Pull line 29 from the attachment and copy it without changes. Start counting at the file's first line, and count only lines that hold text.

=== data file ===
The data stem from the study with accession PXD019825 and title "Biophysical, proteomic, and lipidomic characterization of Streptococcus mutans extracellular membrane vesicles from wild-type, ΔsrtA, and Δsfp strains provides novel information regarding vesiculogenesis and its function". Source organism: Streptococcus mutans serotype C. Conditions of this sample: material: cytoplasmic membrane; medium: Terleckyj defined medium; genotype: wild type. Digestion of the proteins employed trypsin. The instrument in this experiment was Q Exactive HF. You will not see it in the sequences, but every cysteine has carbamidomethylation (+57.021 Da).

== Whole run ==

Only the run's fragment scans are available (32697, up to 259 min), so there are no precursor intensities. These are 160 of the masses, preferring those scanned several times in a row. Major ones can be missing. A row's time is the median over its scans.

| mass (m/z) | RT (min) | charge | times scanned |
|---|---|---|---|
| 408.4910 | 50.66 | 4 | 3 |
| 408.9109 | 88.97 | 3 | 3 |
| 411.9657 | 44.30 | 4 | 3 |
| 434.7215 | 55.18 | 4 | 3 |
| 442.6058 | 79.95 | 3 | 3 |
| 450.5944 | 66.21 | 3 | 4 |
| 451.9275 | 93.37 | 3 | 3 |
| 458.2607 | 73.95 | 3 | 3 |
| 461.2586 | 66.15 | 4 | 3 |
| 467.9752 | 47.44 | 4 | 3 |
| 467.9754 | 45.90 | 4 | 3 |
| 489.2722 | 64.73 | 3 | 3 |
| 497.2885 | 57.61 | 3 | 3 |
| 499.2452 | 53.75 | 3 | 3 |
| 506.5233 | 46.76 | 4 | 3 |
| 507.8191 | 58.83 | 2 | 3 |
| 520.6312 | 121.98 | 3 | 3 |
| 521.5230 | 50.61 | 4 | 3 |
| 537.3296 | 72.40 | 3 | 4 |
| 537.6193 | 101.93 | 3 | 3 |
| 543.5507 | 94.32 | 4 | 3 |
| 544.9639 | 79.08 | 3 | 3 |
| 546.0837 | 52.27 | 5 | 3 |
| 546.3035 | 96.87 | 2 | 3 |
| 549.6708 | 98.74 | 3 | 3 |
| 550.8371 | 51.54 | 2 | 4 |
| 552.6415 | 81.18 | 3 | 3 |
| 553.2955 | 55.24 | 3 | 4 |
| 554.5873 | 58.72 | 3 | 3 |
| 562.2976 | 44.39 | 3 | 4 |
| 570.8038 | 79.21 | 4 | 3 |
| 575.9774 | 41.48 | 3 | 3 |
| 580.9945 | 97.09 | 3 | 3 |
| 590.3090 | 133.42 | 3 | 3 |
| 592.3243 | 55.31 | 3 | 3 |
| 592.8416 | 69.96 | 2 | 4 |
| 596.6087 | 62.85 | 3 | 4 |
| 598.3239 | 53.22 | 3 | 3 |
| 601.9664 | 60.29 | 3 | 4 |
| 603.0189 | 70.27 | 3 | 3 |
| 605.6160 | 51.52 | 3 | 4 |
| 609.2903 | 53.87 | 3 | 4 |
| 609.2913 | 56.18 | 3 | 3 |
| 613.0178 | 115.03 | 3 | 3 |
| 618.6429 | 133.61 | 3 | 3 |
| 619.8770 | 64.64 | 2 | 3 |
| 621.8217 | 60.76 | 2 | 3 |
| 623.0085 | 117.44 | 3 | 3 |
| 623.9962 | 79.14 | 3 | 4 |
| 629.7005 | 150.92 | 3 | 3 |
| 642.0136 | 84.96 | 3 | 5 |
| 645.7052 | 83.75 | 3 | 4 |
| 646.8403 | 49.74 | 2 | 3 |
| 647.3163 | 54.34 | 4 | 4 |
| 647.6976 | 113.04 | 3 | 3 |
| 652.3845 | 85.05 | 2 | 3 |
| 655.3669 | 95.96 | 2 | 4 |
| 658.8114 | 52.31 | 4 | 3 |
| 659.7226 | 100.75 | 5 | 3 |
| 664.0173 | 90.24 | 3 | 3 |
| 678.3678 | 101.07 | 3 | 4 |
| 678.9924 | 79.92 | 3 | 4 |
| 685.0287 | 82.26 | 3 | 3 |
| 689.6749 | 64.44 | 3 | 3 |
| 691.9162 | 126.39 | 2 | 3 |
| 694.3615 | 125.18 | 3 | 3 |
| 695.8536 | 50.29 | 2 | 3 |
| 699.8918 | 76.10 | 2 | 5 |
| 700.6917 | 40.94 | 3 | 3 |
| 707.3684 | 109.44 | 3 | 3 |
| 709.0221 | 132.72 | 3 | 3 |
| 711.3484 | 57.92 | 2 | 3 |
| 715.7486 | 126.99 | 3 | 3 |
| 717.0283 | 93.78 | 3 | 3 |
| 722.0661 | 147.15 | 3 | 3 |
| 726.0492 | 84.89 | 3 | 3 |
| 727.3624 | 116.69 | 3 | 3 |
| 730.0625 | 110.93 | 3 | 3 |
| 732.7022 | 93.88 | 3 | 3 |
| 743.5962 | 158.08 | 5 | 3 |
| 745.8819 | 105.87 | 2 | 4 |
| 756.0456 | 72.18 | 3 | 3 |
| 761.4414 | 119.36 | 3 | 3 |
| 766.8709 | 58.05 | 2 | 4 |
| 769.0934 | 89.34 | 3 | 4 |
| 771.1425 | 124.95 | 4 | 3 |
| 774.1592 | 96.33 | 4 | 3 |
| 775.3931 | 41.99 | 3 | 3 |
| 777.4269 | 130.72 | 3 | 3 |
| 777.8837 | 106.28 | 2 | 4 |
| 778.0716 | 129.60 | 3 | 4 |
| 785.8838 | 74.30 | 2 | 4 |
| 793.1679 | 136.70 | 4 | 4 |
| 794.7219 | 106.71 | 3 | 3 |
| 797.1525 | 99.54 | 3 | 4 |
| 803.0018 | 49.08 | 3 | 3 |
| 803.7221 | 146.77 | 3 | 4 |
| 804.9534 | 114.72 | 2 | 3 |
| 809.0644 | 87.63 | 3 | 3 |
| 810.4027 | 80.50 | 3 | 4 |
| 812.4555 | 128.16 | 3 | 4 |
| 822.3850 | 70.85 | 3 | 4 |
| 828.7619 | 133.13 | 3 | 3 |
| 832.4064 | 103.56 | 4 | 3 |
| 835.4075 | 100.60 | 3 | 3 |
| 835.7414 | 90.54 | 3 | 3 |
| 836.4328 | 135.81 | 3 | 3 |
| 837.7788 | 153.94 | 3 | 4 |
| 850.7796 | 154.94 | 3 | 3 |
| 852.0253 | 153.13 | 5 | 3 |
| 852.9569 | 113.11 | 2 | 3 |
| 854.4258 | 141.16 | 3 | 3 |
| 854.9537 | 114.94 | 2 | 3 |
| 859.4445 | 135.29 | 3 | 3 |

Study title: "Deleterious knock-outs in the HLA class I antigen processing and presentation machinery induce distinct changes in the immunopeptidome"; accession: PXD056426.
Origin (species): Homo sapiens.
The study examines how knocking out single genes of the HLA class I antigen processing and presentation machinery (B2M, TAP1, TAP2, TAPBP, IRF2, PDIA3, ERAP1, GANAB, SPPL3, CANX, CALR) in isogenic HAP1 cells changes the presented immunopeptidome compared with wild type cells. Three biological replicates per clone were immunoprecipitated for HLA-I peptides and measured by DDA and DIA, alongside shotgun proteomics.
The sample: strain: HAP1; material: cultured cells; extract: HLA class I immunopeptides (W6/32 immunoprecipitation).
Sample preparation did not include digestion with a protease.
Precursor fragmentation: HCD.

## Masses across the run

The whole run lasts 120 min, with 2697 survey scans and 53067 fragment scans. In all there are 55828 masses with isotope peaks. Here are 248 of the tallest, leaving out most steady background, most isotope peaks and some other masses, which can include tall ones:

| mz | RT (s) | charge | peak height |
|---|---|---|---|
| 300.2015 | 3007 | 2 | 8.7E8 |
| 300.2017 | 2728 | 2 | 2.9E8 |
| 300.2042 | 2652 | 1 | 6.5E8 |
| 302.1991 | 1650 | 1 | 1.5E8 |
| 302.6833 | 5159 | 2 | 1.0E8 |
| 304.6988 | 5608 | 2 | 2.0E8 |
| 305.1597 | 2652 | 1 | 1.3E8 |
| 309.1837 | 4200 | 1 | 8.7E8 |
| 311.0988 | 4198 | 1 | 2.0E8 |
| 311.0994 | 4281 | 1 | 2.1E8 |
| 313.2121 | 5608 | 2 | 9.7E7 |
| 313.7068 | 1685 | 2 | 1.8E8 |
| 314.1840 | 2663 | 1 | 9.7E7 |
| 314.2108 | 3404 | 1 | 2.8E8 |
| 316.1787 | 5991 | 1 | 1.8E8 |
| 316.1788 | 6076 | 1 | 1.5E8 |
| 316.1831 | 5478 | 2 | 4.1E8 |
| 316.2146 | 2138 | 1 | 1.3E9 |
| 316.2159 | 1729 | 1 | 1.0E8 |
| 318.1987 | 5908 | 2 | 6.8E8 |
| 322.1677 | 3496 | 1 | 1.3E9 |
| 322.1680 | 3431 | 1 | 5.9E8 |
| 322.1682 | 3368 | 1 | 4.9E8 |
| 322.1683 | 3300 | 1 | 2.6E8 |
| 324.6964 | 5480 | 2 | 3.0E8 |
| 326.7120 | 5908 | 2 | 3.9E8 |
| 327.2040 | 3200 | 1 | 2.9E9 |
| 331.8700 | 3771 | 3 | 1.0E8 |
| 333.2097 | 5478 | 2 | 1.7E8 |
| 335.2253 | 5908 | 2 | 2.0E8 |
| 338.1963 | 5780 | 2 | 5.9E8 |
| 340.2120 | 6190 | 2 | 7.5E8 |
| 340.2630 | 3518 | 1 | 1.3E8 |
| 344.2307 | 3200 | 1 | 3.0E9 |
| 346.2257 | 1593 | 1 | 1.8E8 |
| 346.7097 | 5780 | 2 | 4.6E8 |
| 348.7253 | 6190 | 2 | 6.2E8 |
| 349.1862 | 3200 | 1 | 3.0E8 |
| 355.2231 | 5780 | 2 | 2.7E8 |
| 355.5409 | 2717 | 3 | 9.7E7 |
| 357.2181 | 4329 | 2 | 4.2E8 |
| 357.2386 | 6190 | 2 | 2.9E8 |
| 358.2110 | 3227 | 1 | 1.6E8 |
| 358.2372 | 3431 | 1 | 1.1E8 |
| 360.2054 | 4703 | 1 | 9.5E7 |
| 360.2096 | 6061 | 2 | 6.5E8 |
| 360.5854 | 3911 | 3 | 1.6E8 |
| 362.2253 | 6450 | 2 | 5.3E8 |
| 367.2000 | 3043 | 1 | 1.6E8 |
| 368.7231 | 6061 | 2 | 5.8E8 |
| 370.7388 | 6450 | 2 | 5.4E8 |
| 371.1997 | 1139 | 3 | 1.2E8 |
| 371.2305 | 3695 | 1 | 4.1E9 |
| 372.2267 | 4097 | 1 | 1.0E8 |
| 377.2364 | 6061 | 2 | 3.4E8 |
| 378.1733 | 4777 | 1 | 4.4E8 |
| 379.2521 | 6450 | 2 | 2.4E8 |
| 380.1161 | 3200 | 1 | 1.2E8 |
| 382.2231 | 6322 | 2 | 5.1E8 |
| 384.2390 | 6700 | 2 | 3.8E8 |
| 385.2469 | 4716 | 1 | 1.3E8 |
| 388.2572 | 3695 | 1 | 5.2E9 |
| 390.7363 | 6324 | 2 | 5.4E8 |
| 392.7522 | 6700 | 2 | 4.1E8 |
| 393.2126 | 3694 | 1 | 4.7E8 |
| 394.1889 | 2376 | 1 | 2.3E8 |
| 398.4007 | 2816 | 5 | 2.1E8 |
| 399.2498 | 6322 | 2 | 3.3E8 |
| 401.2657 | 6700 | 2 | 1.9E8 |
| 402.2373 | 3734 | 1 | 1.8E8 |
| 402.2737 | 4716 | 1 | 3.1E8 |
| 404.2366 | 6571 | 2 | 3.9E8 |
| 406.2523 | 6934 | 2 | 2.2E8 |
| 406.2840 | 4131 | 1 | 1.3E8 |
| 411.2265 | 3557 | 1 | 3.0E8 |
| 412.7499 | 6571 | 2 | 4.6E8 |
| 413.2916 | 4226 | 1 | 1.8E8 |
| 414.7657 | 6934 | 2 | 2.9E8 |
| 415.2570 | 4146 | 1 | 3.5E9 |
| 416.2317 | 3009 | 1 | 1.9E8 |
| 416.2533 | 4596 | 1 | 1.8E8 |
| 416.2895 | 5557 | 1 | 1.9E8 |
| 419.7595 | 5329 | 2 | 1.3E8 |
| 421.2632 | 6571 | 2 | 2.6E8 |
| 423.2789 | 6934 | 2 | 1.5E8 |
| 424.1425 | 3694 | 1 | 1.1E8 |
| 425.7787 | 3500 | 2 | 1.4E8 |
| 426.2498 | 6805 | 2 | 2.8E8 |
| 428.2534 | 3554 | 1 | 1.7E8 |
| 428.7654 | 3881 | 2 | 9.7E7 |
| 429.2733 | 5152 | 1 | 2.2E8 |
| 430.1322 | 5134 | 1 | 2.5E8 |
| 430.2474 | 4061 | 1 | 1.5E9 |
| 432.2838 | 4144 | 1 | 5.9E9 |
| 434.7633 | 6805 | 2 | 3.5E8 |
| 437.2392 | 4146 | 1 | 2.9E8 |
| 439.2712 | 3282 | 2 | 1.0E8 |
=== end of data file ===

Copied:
| 546.3035 | 96.87 | 2 | 3 |